Typical boat insurance policies have two basic sections: physical damage and liability. Physical damage pertains to accidental loss or damage to the boat and its machinery. Various parts of the boat would be covered in this section of the policy: the hull and engines, sails, personal property, and any other operating equipment that is essential to the boat’s functionality.
The liability section of the policy is where you will find your coverages for your legal obligations to third parties, as well as damage caused to someone else’s property as a direct result of operating your boat. For example, let’s say you’re on your boat with your family and some guests. One of the guests on your boat slips and falls, breaking their ankle. The broken ankle would be considered bodily injury. Your policy would also cover you if someone died while on your boat.
Medical Payments Coverage
Another part of a boat insurance policy that is very important is your coverage for medical payments. If the event of an injury to another party, your Medical Payment coverage would cover the costs for any first aid treatments, an ambulance, hospital bills, and any other costs resulting from an injury on your boat. You’ll want to make sure that you have coverages for in place for when people are either coming aboard your boat or if they’re leaving. Always makes sure you have enough coverage on your policy to cover potential injuries to yourself or members of your family.
Uninsured/Underinsured Boat Coverage
When it comes to legal operation of a boat, liability insurance is not required. Therefore, in some instances, it is not unlikely that someone may not be carrying liability insurance on their boat policy. Uninsured/Underinsured Boat Coverage is meant to cover you for injuries sustained that are caused by an operator of another boat that doesn’t have liability insurance on their boat policy.
How Much Will It Cost to Insure My Boat?
This is not a simple question to answer. There are several factors that go into determining the cost of insurance for a boat. For instance, the value, length, and age of the boat; type of boat, type of engine, where you plan to use your boat, and claims history. Naturally, someone who has a long history of filing insurance claims for their boat is going to pay a higher cost than someone who has a clean slate because they are deemed to be higher risk. As is the case with other types of insurance, there are ways to lower the cost of your premium. The easiest, and perhaps most commonly used way is to select a higher deductible for your policy. This is the money you would pay up front out of pocket before your insurance policy kicks in. It may also be possible to include something called a lay-up period which is a period of time in which your boat is not being used (typically during the winter months). Your insurance underwriter may offer a discount for each month you are not using your boat.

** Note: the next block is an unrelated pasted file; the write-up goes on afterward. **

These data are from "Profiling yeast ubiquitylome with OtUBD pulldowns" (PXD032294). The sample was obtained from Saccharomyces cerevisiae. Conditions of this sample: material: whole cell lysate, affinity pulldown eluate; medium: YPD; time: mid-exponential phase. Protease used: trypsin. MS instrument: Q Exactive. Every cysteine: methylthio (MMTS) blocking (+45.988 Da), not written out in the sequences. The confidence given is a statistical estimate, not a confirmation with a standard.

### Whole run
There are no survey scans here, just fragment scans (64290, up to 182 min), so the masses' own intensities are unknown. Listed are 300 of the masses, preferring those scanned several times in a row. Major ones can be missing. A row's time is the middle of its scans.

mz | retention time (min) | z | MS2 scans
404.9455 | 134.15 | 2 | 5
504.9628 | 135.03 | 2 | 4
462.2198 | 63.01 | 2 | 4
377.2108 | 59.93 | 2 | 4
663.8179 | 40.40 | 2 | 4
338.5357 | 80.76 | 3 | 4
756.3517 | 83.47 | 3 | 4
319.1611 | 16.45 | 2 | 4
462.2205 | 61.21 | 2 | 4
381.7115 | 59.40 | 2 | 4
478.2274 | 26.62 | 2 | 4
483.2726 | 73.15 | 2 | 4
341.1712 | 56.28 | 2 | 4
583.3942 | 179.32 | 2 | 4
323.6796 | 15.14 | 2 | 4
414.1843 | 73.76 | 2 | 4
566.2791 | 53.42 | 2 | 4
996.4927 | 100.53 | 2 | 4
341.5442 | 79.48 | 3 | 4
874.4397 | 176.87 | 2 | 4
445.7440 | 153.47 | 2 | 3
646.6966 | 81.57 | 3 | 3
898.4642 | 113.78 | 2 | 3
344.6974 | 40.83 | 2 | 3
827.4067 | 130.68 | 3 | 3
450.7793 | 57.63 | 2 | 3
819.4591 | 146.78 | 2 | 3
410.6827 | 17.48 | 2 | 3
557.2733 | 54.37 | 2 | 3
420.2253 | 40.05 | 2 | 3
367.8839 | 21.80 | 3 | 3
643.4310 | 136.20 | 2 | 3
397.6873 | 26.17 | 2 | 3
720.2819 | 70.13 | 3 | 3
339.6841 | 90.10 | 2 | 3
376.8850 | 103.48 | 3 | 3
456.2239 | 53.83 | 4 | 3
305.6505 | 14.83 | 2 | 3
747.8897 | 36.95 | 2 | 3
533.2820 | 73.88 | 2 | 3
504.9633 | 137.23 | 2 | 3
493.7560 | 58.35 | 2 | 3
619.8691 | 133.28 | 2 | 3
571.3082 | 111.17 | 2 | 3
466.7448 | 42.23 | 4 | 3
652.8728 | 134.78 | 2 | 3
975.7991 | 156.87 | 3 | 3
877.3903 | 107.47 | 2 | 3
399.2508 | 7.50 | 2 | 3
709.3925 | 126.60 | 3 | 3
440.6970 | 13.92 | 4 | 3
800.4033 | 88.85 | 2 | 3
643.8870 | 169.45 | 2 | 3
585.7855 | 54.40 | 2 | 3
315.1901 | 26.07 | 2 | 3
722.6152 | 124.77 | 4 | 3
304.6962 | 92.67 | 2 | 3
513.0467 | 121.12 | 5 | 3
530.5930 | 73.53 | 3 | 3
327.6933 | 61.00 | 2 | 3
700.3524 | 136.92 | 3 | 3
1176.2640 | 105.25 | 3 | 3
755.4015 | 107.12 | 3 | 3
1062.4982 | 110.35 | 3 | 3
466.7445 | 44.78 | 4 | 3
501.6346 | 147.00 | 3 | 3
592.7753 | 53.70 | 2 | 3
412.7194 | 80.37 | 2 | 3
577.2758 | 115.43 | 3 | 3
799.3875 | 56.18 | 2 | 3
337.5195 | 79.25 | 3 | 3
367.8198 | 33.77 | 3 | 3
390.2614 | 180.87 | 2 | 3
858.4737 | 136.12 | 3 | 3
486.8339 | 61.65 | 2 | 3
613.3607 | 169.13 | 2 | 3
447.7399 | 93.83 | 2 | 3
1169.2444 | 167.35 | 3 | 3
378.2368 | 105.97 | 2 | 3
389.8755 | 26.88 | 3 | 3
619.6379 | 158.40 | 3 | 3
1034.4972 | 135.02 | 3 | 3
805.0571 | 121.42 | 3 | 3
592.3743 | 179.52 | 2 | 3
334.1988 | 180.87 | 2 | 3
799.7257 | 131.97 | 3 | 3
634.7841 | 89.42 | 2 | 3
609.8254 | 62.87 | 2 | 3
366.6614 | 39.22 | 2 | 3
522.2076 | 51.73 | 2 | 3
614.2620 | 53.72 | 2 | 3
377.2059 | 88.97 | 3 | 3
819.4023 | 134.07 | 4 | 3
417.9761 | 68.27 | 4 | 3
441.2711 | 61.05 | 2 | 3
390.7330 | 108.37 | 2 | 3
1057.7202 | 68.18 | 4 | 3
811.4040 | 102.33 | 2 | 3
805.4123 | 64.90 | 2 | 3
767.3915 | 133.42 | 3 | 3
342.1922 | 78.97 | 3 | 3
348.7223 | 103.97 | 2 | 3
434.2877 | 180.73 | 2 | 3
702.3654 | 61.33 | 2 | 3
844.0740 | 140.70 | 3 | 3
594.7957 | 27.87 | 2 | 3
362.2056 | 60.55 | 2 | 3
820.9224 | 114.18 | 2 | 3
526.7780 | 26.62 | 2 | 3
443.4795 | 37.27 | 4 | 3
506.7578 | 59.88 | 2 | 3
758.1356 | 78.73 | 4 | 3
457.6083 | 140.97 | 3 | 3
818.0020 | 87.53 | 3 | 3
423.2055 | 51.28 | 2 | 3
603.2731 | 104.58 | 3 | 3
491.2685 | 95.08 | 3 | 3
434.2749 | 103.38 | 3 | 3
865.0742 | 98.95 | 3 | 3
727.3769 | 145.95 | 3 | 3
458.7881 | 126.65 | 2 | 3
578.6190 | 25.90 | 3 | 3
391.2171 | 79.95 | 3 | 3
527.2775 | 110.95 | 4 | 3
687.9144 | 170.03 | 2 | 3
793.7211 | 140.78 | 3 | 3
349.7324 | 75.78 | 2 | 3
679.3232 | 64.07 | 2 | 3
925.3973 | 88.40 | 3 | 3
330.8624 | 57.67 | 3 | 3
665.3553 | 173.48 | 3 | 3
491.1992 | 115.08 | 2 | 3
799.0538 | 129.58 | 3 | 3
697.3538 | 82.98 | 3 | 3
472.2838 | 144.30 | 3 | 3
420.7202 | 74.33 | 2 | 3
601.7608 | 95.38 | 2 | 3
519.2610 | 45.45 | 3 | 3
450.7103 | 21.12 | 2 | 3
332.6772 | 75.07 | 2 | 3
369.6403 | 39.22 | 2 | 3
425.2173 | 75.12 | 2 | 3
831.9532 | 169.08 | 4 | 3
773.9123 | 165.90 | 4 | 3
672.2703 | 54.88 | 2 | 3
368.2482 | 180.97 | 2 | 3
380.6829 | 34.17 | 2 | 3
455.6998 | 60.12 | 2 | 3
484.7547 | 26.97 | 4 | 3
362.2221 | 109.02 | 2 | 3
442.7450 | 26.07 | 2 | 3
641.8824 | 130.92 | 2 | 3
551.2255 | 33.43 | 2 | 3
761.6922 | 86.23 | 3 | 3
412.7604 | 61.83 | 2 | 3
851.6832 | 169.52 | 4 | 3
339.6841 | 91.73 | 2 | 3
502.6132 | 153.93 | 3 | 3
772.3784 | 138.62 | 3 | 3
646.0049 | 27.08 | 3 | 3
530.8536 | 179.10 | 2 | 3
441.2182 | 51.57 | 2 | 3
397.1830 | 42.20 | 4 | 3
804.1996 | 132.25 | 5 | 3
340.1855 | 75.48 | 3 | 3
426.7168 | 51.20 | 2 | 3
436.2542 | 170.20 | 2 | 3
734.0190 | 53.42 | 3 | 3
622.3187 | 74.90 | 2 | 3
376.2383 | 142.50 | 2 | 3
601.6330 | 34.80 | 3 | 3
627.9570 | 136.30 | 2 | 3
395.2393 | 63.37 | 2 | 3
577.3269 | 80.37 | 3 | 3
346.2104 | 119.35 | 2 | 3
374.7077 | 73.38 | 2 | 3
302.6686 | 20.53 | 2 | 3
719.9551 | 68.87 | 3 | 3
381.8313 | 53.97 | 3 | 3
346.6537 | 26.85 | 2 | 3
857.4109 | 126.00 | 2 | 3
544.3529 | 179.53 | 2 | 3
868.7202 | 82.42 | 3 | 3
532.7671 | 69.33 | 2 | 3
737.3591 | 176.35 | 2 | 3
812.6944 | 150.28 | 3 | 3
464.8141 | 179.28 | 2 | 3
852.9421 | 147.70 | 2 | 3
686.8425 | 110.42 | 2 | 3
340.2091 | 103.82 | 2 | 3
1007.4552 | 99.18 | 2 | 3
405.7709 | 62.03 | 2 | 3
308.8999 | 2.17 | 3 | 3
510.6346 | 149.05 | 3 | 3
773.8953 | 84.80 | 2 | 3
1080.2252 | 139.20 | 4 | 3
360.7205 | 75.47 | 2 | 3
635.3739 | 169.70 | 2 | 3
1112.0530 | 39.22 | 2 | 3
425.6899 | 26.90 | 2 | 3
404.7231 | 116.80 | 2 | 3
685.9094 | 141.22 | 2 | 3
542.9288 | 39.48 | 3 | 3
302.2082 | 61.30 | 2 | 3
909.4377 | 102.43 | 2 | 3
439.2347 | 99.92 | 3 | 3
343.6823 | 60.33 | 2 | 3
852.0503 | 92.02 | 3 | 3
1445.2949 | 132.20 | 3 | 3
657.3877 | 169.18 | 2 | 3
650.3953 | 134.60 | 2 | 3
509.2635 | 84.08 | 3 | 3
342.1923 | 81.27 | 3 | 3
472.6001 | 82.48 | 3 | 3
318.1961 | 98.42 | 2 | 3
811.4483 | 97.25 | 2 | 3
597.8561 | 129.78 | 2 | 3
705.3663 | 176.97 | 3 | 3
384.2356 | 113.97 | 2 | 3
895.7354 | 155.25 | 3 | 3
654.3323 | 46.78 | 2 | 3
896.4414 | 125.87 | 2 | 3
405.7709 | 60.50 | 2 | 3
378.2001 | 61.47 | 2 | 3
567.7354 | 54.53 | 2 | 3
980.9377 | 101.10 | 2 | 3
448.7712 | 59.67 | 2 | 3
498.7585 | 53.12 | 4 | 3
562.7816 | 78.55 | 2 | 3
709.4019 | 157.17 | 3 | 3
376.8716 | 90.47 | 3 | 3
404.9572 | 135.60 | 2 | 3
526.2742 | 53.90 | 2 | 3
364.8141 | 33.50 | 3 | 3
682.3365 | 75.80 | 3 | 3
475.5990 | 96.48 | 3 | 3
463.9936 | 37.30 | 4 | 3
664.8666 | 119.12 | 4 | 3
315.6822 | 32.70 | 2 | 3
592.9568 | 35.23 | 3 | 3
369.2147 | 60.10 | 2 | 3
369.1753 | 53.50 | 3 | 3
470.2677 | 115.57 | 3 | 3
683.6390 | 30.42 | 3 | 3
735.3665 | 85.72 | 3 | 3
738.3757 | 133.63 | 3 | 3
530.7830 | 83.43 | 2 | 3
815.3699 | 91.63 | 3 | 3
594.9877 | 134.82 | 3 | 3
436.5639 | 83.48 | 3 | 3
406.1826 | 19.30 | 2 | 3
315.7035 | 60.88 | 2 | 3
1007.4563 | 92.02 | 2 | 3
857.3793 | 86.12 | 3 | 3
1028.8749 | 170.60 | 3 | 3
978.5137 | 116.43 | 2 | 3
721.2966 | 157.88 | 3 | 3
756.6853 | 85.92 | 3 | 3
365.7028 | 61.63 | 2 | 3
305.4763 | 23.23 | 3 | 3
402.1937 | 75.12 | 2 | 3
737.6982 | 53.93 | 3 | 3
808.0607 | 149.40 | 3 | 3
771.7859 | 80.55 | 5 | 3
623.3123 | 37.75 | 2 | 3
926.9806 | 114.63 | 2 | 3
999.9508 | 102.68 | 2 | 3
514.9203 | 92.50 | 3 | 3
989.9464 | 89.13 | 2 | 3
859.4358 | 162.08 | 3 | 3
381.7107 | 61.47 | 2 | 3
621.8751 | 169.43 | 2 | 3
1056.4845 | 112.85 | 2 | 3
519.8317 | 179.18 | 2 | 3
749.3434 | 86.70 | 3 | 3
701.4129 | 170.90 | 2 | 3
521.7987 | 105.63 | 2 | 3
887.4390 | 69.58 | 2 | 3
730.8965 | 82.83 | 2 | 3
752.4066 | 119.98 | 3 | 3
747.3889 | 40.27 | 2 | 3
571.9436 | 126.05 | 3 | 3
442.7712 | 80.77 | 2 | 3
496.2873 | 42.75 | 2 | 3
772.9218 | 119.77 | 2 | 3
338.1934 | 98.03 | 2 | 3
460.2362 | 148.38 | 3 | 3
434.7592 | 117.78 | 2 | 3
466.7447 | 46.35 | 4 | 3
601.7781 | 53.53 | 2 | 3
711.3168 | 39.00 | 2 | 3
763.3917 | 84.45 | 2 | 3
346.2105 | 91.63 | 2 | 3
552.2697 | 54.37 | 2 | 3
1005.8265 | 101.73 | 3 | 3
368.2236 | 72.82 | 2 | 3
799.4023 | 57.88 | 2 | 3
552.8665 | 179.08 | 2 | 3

Call our office to discuss your options for boat insurance today! We’re here for you!
When you think of insurance, you probably think of the most common insurance policies: life, health, home, and auto. But if you’re a boat owner, there is another insurance policy that needs to be at the top of your list – boat insurance.
Unlike automobile insurance, boat insurance is not required in every state. Having such a policy for your boat, however, protects your financial security should an accident occur.
“Boat owners should at least carry liability insurance, which covers them for any damage they may cause to someone’s property or if they cause an injury to someone else,” says Dave Freeman, vice president of Personal Lines Underwriting at Erie Insurance. “If you want protection for your own boat – including permanently attached equipment, any boating equipment and accessories, outboard motors and boat trailers – you need to carry physical damage coverage.”
The comprehensive physical damage coverage Freeman mentions protects you in the event your boat sustains direct physical loss of or damage to your boat, equipment, motor and/or trailer. Another more basic coverage is Named Perils coverage that protects you should an accident occur due to fire, lightning, cyclone, tornado, windstorm, theft, vandalism or malicious mischief, collision while waterborne, collision, overturn and derailment on land or the loss of the entire motor overboard.
Another coverage every boat owner should consider is the uninsured boater’s protection policy that covers insured boaters if they are ever involved in an accident with an uninsured boater.
While most claims would be covered under these coverages, boat owners looking for more protection may also consider a medical payments coverage that covers injuries sustained on a boat. You might also consider emergency services coverage in case emergency service to the boat is required. You also have the option to insure your boating equipment and even the personal effects you bring on your boat, such as clothing, fishing equipment, canopies, tools, radios and cameras.
Finally, sailboat owners may be interested in a spars and sails racing extension, which covers damage to the sails, spars and rigging during a pre-arranged racing competition.
ERIE’s boat insurance policy protects boaters anywhere in the continental United States, Washington D.C. and Canada as well as the waters that stretch along the coastline. To learn more about this policy and specific coverage available, call Boizelle Insurance. We can walk you through the coverage you need.
It’s time to have some fun now that the logistics are out of the way. Enjoy the warm weather and head out onto the water!
Originally Posted By: Erie InsuranceRead more